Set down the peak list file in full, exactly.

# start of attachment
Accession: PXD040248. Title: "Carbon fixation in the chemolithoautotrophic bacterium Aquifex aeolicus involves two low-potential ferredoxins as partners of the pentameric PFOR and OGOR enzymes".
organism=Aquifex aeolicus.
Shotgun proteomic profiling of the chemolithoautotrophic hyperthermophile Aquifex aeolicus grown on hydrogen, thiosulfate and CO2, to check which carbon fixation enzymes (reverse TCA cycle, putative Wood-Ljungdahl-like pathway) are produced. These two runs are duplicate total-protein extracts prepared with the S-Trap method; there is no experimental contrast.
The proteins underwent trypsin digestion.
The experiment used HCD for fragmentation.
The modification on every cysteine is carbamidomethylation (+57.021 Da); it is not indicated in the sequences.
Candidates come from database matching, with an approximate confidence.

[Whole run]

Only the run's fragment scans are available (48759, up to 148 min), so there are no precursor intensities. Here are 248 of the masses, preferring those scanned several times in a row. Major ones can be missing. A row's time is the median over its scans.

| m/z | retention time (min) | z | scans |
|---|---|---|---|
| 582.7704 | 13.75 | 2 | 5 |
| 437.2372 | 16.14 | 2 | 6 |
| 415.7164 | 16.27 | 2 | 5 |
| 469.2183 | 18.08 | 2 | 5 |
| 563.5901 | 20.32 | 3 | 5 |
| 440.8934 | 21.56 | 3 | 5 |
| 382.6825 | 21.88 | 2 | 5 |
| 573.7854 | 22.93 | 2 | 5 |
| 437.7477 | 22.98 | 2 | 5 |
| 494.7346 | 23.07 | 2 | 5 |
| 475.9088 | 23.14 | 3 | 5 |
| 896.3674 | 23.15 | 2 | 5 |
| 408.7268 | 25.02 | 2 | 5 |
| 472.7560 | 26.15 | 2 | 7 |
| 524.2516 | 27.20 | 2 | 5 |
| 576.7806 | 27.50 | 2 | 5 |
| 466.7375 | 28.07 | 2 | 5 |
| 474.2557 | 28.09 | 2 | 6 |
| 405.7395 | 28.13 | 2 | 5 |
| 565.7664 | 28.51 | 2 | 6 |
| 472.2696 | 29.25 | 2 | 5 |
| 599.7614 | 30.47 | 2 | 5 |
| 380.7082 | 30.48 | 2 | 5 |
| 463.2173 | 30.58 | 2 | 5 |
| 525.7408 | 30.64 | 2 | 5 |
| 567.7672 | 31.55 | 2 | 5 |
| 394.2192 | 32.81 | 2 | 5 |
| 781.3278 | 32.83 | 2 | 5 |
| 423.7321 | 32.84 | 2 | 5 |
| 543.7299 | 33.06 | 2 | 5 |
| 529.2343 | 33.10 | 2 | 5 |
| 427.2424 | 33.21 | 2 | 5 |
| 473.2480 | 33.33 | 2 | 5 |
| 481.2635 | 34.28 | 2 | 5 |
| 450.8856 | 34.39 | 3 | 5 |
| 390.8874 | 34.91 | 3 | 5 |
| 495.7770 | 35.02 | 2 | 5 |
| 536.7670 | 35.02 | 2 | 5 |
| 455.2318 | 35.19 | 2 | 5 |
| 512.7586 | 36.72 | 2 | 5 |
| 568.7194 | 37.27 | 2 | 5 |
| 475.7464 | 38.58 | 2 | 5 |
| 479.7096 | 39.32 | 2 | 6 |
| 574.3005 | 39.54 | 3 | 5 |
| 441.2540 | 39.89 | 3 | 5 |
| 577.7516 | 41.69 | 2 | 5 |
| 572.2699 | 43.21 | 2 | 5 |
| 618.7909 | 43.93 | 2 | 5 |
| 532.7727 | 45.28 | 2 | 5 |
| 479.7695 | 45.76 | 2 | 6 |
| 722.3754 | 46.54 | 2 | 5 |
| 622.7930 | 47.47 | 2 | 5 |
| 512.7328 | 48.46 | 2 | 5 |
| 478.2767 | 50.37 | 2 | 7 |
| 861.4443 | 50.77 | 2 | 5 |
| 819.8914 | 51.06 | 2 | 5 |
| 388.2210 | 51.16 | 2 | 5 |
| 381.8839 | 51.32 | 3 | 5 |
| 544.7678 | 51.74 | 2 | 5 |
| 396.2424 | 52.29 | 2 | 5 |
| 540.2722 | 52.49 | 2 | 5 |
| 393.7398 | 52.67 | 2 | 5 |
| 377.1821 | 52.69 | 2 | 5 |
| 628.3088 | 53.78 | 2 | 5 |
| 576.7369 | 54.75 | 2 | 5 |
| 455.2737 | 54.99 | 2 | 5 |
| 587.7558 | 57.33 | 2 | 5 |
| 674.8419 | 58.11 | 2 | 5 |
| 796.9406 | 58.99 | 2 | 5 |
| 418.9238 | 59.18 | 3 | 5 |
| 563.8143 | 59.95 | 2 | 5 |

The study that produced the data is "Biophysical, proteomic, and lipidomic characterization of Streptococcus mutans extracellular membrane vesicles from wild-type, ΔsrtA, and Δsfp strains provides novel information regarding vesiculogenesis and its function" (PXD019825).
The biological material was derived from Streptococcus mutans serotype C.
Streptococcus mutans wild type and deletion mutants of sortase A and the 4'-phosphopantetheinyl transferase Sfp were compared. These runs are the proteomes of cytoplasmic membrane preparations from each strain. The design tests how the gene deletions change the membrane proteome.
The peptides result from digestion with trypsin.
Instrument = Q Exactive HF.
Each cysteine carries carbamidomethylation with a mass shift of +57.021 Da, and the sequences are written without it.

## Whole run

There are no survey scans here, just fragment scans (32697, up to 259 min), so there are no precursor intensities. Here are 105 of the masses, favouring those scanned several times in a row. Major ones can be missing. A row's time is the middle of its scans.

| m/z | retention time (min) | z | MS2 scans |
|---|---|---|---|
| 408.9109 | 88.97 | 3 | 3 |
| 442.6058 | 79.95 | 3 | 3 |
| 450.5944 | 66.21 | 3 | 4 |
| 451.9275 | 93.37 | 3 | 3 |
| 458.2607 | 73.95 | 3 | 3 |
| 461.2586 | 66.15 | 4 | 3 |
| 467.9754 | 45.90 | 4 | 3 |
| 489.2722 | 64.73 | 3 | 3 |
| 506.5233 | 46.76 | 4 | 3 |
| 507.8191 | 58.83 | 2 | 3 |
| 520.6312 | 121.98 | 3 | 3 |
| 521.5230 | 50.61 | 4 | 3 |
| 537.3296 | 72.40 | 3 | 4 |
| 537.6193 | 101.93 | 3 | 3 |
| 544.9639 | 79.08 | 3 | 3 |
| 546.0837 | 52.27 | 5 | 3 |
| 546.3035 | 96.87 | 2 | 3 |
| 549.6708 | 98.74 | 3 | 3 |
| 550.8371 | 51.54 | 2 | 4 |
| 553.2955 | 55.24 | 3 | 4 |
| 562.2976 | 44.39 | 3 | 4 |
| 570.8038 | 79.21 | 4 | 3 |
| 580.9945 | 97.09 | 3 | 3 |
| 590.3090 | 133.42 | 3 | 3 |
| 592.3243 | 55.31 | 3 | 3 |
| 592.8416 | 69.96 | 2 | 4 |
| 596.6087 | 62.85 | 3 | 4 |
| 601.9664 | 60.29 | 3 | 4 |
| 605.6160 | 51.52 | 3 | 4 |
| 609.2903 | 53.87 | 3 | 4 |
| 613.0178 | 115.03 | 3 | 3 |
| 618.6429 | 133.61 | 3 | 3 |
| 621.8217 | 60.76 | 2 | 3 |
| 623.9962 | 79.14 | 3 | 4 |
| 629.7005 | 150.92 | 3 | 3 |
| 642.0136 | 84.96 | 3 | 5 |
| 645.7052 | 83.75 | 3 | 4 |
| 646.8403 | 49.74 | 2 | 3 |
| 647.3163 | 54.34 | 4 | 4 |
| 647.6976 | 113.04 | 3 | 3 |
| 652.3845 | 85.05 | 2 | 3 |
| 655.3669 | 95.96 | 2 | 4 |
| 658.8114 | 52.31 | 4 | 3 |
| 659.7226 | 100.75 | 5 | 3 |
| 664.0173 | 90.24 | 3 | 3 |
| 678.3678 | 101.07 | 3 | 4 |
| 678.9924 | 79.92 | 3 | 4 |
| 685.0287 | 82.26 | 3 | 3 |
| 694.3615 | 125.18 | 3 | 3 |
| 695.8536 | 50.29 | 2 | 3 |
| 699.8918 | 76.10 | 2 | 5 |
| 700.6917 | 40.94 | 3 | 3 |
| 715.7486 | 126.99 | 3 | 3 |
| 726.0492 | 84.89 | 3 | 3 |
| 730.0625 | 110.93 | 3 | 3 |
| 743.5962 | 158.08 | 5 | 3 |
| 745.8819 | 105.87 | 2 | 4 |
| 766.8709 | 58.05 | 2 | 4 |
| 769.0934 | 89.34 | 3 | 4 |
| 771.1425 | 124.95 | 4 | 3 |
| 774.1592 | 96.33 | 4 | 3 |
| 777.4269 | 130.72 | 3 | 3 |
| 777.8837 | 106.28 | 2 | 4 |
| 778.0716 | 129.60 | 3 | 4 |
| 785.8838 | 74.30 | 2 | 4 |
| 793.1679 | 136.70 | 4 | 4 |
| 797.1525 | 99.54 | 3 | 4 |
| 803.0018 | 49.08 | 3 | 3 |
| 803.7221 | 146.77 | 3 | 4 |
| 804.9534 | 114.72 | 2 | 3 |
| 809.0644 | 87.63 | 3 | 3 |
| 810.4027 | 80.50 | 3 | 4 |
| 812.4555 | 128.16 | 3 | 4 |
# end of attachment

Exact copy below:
Accession: PXD040248. Title: "Carbon fixation in the chemolithoautotrophic bacterium Aquifex aeolicus involves two low-potential ferredoxins as partners of the pentameric PFOR and OGOR enzymes".
organism=Aquifex aeolicus.
Shotgun proteomic profiling of the chemolithoautotrophic hyperthermophile Aquifex aeolicus grown on hydrogen, thiosulfate and CO2, to check which carbon fixation enzymes (reverse TCA cycle, putative Wood-Ljungdahl-like pathway) are produced. These two runs are duplicate total-protein extracts prepared with the S-Trap method; there is no experimental contrast.
The proteins underwent trypsin digestion.
The experiment used HCD for fragmentation.
The modification on every cysteine is carbamidomethylation (+57.021 Da); it is not indicated in the sequences.
Candidates come from database matching, with an approximate confidence.

[Whole run]

Only the run's fragment scans are available (48759, up to 148 min), so there are no precursor intensities. Here are 248 of the masses, preferring those scanned several times in a row. Major ones can be missing. A row's time is the median over its scans.

| m/z | retention time (min) | z | scans |
|---|---|---|---|
| 582.7704 | 13.75 | 2 | 5 |
| 437.2372 | 16.14 | 2 | 6 |
| 415.7164 | 16.27 | 2 | 5 |
| 469.2183 | 18.08 | 2 | 5 |
| 563.5901 | 20.32 | 3 | 5 |
| 440.8934 | 21.56 | 3 | 5 |
| 382.6825 | 21.88 | 2 | 5 |
| 573.7854 | 22.93 | 2 | 5 |
| 437.7477 | 22.98 | 2 | 5 |
| 494.7346 | 23.07 | 2 | 5 |
| 475.9088 | 23.14 | 3 | 5 |
| 896.3674 | 23.15 | 2 | 5 |
| 408.7268 | 25.02 | 2 | 5 |
| 472.7560 | 26.15 | 2 | 7 |
| 524.2516 | 27.20 | 2 | 5 |
| 576.7806 | 27.50 | 2 | 5 |
| 466.7375 | 28.07 | 2 | 5 |
| 474.2557 | 28.09 | 2 | 6 |
| 405.7395 | 28.13 | 2 | 5 |
| 565.7664 | 28.51 | 2 | 6 |
| 472.2696 | 29.25 | 2 | 5 |
| 599.7614 | 30.47 | 2 | 5 |
| 380.7082 | 30.48 | 2 | 5 |
| 463.2173 | 30.58 | 2 | 5 |
| 525.7408 | 30.64 | 2 | 5 |
| 567.7672 | 31.55 | 2 | 5 |
| 394.2192 | 32.81 | 2 | 5 |
| 781.3278 | 32.83 | 2 | 5 |
| 423.7321 | 32.84 | 2 | 5 |
| 543.7299 | 33.06 | 2 | 5 |
| 529.2343 | 33.10 | 2 | 5 |
| 427.2424 | 33.21 | 2 | 5 |
| 473.2480 | 33.33 | 2 | 5 |
| 481.2635 | 34.28 | 2 | 5 |
| 450.8856 | 34.39 | 3 | 5 |
| 390.8874 | 34.91 | 3 | 5 |
| 495.7770 | 35.02 | 2 | 5 |
| 536.7670 | 35.02 | 2 | 5 |
| 455.2318 | 35.19 | 2 | 5 |
| 512.7586 | 36.72 | 2 | 5 |
| 568.7194 | 37.27 | 2 | 5 |
| 475.7464 | 38.58 | 2 | 5 |
| 479.7096 | 39.32 | 2 | 6 |
| 574.3005 | 39.54 | 3 | 5 |
| 441.2540 | 39.89 | 3 | 5 |
| 577.7516 | 41.69 | 2 | 5 |
| 572.2699 | 43.21 | 2 | 5 |
| 618.7909 | 43.93 | 2 | 5 |
| 532.7727 | 45.28 | 2 | 5 |
| 479.7695 | 45.76 | 2 | 6 |
| 722.3754 | 46.54 | 2 | 5 |
| 622.7930 | 47.47 | 2 | 5 |
| 512.7328 | 48.46 | 2 | 5 |
| 478.2767 | 50.37 | 2 | 7 |
| 861.4443 | 50.77 | 2 | 5 |
| 819.8914 | 51.06 | 2 | 5 |
| 388.2210 | 51.16 | 2 | 5 |
| 381.8839 | 51.32 | 3 | 5 |
| 544.7678 | 51.74 | 2 | 5 |
| 396.2424 | 52.29 | 2 | 5 |
| 540.2722 | 52.49 | 2 | 5 |
| 393.7398 | 52.67 | 2 | 5 |
| 377.1821 | 52.69 | 2 | 5 |
| 628.3088 | 53.78 | 2 | 5 |
| 576.7369 | 54.75 | 2 | 5 |
| 455.2737 | 54.99 | 2 | 5 |
| 587.7558 | 57.33 | 2 | 5 |
| 674.8419 | 58.11 | 2 | 5 |
| 796.9406 | 58.99 | 2 | 5 |
| 418.9238 | 59.18 | 3 | 5 |
| 563.8143 | 59.95 | 2 | 5 |

The study that produced the data is "Biophysical, proteomic, and lipidomic characterization of Streptococcus mutans extracellular membrane vesicles from wild-type, ΔsrtA, and Δsfp strains provides novel information regarding vesiculogenesis and its function" (PXD019825).
The biological material was derived from Streptococcus mutans serotype C.
Streptococcus mutans wild type and deletion mutants of sortase A and the 4'-phosphopantetheinyl transferase Sfp were compared. These runs are the proteomes of cytoplasmic membrane preparations from each strain. The design tests how the gene deletions change the membrane proteome.
The peptides result from digestion with trypsin.
Instrument = Q Exactive HF.
Each cysteine carries carbamidomethylation with a mass shift of +57.021 Da, and the sequences are written without it.

## Whole run

There are no survey scans here, just fragment scans (32697, up to 259 min), so there are no precursor intensities. Here are 105 of the masses, favouring those scanned several times in a row. Major ones can be missing. A row's time is the middle of its scans.

| m/z | retention time (min) | z | MS2 scans |
|---|---|---|---|
| 408.9109 | 88.97 | 3 | 3 |
| 442.6058 | 79.95 | 3 | 3 |
| 450.5944 | 66.21 | 3 | 4 |
| 451.9275 | 93.37 | 3 | 3 |
| 458.2607 | 73.95 | 3 | 3 |
| 461.2586 | 66.15 | 4 | 3 |
| 467.9754 | 45.90 | 4 | 3 |
| 489.2722 | 64.73 | 3 | 3 |
| 506.5233 | 46.76 | 4 | 3 |
| 507.8191 | 58.83 | 2 | 3 |
| 520.6312 | 121.98 | 3 | 3 |
| 521.5230 | 50.61 | 4 | 3 |
| 537.3296 | 72.40 | 3 | 4 |
| 537.6193 | 101.93 | 3 | 3 |
| 544.9639 | 79.08 | 3 | 3 |
| 546.0837 | 52.27 | 5 | 3 |
| 546.3035 | 96.87 | 2 | 3 |
| 549.6708 | 98.74 | 3 | 3 |
| 550.8371 | 51.54 | 2 | 4 |
| 553.2955 | 55.24 | 3 | 4 |
| 562.2976 | 44.39 | 3 | 4 |
| 570.8038 | 79.21 | 4 | 3 |
| 580.9945 | 97.09 | 3 | 3 |
| 590.3090 | 133.42 | 3 | 3 |
| 592.3243 | 55.31 | 3 | 3 |
| 592.8416 | 69.96 | 2 | 4 |
| 596.6087 | 62.85 | 3 | 4 |
| 601.9664 | 60.29 | 3 | 4 |
| 605.6160 | 51.52 | 3 | 4 |
| 609.2903 | 53.87 | 3 | 4 |
| 613.0178 | 115.03 | 3 | 3 |
| 618.6429 | 133.61 | 3 | 3 |
| 621.8217 | 60.76 | 2 | 3 |
| 623.9962 | 79.14 | 3 | 4 |
| 629.7005 | 150.92 | 3 | 3 |
| 642.0136 | 84.96 | 3 | 5 |
| 645.7052 | 83.75 | 3 | 4 |
| 646.8403 | 49.74 | 2 | 3 |
| 647.3163 | 54.34 | 4 | 4 |
| 647.6976 | 113.04 | 3 | 3 |
| 652.3845 | 85.05 | 2 | 3 |
| 655.3669 | 95.96 | 2 | 4 |
| 658.8114 | 52.31 | 4 | 3 |
| 659.7226 | 100.75 | 5 | 3 |
| 664.0173 | 90.24 | 3 | 3 |
| 678.3678 | 101.07 | 3 | 4 |
| 678.9924 | 79.92 | 3 | 4 |
| 685.0287 | 82.26 | 3 | 3 |
| 694.3615 | 125.18 | 3 | 3 |
| 695.8536 | 50.29 | 2 | 3 |
| 699.8918 | 76.10 | 2 | 5 |
| 700.6917 | 40.94 | 3 | 3 |
| 715.7486 | 126.99 | 3 | 3 |
| 726.0492 | 84.89 | 3 | 3 |
| 730.0625 | 110.93 | 3 | 3 |
| 743.5962 | 158.08 | 5 | 3 |
| 745.8819 | 105.87 | 2 | 4 |
| 766.8709 | 58.05 | 2 | 4 |
| 769.0934 | 89.34 | 3 | 4 |
| 771.1425 | 124.95 | 4 | 3 |
| 774.1592 | 96.33 | 4 | 3 |
| 777.4269 | 130.72 | 3 | 3 |
| 777.8837 | 106.28 | 2 | 4 |
| 778.0716 | 129.60 | 3 | 4 |
| 785.8838 | 74.30 | 2 | 4 |
| 793.1679 | 136.70 | 4 | 4 |
| 797.1525 | 99.54 | 3 | 4 |
| 803.0018 | 49.08 | 3 | 3 |
| 803.7221 | 146.77 | 3 | 4 |
| 804.9534 | 114.72 | 2 | 3 |
| 809.0644 | 87.63 | 3 | 3 |
| 810.4027 | 80.50 | 3 | 4 |
| 812.4555 | 128.16 | 3 | 4 |